by Trevor Knoblich
Jun 20, 2012
- Conflict in Mali has added a continued layer of complexity to planned relief activities, with an estimated 320,000 forced to flee their homes.
- A cholera outbreak has emerged in some of the affected areas.
- Number of people affected is increasing dramatically, with nearly 17 million people now considered food insecure.
- The U.S. government has committed an additional $81 million in humanitarian assistance to support relief and development efforts in the Sahel.
- A new website to collect data has been established, sponsored by several UN agencies, the World Bank, and FEWSNET, among others.
Summary of Situation
The Sahel region of West Africa is facing a severe food crisis, with many areas expected to experience high rates of malnutrition in the coming months This crisis is widespread, affecting Burkina Faso, Mali, Niger, Mauritania, Gambia, Cameroon, Senegal and Chad. Exacerbating the food crisis is a series of conflicts in northern Mali, forcing internal displacement and movement of refugees into neighboring Mauritania, Niger and Burkina Faso.
There are many factors playing a role in this complex emergency, including recurring drought and erratic rainfall, increasing crop production and labor costs, environmental degradation and lack of access to basic humanitarian services.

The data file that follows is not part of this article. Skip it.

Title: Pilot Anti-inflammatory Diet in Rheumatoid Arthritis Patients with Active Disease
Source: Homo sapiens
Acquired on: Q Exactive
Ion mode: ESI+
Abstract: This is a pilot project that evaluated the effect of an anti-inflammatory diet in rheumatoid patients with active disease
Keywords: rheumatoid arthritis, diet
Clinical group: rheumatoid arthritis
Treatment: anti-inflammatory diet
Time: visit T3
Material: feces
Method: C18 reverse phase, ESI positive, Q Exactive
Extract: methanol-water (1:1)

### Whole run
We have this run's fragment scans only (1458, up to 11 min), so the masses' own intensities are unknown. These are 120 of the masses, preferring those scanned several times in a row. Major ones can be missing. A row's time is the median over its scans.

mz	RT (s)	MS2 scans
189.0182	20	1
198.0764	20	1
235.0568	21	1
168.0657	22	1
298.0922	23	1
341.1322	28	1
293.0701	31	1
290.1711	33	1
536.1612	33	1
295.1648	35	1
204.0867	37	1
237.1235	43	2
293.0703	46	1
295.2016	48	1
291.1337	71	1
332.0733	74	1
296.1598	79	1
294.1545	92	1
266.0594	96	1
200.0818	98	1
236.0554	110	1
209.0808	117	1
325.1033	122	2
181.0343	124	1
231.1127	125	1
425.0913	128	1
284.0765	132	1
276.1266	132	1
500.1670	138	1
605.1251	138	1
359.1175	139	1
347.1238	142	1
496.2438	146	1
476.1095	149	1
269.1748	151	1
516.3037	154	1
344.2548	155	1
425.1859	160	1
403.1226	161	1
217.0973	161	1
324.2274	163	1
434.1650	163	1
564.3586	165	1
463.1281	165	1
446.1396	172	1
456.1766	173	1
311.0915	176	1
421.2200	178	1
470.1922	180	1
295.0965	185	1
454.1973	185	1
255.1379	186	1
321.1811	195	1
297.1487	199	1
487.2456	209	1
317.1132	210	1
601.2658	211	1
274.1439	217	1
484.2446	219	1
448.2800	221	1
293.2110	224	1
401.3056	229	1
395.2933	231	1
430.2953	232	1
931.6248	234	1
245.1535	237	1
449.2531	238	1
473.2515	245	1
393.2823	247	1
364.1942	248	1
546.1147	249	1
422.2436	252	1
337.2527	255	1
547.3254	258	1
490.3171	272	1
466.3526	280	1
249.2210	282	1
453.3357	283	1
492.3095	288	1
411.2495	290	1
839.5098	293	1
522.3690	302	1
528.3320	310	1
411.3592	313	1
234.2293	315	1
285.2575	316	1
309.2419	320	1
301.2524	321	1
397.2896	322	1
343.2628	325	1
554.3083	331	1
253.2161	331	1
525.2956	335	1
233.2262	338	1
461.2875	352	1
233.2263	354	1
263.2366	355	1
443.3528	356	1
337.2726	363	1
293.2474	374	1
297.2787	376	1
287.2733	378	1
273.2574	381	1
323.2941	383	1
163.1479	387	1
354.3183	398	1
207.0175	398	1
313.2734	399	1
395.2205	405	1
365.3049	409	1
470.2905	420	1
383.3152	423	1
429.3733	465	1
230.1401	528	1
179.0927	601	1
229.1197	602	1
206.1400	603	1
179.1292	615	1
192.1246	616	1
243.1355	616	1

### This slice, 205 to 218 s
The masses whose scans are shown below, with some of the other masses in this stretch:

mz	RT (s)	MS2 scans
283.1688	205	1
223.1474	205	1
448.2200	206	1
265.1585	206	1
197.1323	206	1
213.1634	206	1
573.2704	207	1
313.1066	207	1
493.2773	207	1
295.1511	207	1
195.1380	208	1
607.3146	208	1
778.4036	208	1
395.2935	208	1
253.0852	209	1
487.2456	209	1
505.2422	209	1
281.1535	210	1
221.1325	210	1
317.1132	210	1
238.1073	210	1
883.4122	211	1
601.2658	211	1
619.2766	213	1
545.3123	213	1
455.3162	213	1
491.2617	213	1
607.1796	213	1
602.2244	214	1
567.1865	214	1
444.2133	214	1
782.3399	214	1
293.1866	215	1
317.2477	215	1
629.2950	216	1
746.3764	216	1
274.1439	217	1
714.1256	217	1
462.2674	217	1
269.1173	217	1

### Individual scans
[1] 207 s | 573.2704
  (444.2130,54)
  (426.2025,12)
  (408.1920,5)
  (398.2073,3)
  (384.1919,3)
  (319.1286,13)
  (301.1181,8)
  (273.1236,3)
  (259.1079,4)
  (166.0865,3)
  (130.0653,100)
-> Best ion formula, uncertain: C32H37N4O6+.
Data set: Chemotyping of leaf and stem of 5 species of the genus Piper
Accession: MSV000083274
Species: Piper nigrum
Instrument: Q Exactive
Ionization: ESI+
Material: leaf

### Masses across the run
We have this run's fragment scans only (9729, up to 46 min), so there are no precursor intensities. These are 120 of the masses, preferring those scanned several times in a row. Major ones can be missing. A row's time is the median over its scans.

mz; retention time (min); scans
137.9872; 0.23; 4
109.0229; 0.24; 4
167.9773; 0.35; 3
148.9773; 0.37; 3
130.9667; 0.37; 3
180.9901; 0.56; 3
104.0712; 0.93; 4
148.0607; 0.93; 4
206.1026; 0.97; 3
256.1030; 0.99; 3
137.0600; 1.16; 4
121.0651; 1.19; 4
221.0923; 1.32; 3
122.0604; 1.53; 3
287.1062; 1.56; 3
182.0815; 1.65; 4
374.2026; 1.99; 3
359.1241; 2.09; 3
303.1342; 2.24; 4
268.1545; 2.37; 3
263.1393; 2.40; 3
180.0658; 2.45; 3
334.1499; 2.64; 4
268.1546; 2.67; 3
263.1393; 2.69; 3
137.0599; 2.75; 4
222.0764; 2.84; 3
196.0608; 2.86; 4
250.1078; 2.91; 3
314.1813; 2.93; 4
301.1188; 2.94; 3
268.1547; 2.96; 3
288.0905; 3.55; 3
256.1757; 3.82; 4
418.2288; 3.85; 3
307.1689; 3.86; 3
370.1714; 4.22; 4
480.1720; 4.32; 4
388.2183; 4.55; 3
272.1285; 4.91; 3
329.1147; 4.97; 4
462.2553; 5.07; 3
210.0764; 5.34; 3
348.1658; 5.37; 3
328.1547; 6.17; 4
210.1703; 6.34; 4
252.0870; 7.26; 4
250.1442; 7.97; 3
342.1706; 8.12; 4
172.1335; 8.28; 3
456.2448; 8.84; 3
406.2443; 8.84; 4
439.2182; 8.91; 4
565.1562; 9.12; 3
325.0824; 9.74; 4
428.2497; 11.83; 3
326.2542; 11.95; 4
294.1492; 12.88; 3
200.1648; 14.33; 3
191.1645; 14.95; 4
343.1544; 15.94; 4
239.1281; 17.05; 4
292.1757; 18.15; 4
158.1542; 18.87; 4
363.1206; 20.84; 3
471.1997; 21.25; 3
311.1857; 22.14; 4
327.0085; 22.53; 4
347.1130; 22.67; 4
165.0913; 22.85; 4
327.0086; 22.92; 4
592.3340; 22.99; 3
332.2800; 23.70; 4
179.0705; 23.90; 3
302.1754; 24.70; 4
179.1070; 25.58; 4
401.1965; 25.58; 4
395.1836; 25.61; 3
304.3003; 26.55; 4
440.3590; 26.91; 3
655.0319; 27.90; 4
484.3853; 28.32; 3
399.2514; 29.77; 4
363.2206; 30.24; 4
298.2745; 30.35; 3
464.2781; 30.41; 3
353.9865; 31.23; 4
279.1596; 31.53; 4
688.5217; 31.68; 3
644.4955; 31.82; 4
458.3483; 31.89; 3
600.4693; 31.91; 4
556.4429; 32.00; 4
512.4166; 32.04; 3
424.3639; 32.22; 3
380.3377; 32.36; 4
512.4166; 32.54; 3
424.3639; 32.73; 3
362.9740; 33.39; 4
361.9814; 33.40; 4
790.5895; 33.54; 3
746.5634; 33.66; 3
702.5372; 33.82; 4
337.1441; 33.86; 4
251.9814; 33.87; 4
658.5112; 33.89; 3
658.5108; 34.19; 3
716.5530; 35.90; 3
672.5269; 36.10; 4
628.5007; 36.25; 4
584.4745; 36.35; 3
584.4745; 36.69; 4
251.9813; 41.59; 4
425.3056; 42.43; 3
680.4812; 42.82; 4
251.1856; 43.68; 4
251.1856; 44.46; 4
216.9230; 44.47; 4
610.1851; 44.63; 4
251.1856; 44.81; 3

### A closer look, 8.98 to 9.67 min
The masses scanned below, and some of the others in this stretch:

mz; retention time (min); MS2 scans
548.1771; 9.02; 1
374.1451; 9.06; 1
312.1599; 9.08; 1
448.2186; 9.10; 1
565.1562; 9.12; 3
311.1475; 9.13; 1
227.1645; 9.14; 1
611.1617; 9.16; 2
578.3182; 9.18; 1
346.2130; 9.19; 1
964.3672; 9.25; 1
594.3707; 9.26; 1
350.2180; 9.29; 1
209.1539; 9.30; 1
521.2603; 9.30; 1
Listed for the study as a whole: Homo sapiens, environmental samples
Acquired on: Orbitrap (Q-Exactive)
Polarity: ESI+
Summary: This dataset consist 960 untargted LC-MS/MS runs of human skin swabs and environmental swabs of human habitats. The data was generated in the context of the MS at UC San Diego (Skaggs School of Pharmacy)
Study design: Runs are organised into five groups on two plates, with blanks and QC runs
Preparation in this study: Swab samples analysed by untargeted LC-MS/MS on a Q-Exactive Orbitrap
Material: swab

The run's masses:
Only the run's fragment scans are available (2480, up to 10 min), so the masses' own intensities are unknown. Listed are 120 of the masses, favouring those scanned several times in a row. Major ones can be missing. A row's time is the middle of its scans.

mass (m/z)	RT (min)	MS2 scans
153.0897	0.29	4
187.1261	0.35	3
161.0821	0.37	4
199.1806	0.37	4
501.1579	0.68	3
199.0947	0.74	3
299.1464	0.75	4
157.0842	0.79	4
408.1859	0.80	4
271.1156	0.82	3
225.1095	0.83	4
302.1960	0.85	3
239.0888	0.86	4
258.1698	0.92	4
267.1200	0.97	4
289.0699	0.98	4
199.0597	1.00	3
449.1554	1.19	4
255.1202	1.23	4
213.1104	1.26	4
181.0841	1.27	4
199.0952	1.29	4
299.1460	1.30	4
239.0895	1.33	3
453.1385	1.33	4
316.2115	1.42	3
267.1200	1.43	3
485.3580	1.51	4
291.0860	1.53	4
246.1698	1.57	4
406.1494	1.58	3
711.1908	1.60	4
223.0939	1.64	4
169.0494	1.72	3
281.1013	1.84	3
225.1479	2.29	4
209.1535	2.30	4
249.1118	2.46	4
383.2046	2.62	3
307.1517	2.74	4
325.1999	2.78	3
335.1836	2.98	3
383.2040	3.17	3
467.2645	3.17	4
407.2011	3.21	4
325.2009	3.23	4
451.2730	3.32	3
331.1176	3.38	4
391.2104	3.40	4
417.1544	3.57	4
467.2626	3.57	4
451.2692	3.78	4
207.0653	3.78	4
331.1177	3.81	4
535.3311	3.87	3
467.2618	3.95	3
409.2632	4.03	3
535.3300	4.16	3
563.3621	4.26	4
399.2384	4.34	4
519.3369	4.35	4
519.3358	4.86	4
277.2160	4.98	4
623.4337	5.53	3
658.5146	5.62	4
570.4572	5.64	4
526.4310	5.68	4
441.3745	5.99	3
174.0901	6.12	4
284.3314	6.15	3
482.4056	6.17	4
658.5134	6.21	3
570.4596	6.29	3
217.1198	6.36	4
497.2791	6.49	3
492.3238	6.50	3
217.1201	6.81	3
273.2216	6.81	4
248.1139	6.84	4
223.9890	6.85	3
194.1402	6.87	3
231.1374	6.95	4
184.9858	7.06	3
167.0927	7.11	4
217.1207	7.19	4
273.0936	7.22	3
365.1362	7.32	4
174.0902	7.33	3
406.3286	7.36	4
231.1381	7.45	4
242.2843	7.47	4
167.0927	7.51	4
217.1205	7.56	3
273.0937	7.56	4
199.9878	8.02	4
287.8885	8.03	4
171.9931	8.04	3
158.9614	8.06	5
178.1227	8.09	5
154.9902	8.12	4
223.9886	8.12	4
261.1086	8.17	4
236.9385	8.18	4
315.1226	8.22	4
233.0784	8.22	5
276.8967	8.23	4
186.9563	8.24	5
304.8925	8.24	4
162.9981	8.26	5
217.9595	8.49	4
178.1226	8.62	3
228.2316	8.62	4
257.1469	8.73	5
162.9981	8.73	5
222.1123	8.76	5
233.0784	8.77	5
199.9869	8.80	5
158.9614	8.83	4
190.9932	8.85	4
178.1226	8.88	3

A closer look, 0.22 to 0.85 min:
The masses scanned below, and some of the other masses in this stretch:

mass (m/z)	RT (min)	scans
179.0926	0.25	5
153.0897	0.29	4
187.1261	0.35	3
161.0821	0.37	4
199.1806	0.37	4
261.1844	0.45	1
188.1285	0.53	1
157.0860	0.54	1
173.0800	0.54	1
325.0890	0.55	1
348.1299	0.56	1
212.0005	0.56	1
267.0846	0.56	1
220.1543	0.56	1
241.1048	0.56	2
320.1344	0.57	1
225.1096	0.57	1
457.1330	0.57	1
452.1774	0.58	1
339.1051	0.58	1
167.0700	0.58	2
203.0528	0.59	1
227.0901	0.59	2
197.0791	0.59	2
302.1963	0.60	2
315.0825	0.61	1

Additionally, migrant workers returning to the region in 2011 from Libya and Cote d’Ivoire caused an abrupt halt in remittances sent from the workers to their families at home. This lack of income, and the extra persons to feed, further increased food insecurity, or the lack of availability and access to food.
Poor rainfall distribution in 2011 resulted in significant cereal crop production deficits in southern Mauritania, western Mali, western Niger, and parts of Burkina Faso. Crops affected include sorghum, millet and maize. The October-December harvest period in the Sahel saw abnormally high cereal prices, though prices are beginning to stabilize. Labor costs remain high, at 20-30% above average.
In pockets across the Sahel, the combination of these factors is expected to intensify food insecurity. This crisis is predicted to peak between July and September 2012, and humanitarian interventions are needed to mitigate the impacts of this crisis.
Current malnutrition rates in the region are between 10-15 %, with more than 10 million people in need of improved access to nutritional food. More than 1 million children under 5 are at risk of severe acute malnutrition.
Nearly 200,000 people have fled Mali for surrounding countries, and tens of thousands more remain displaced within the Mali borders. More than 4.6 million people face food insecurity, and an estimated 320,000 children will need to be treated for acute malnutrition throughout 2012.
Niger has seen one of the highest rates of returning migrant workers, with approximately 240,000 workers returning to Niger and seeking employment at home. More than 6.4 million people remain food insecure.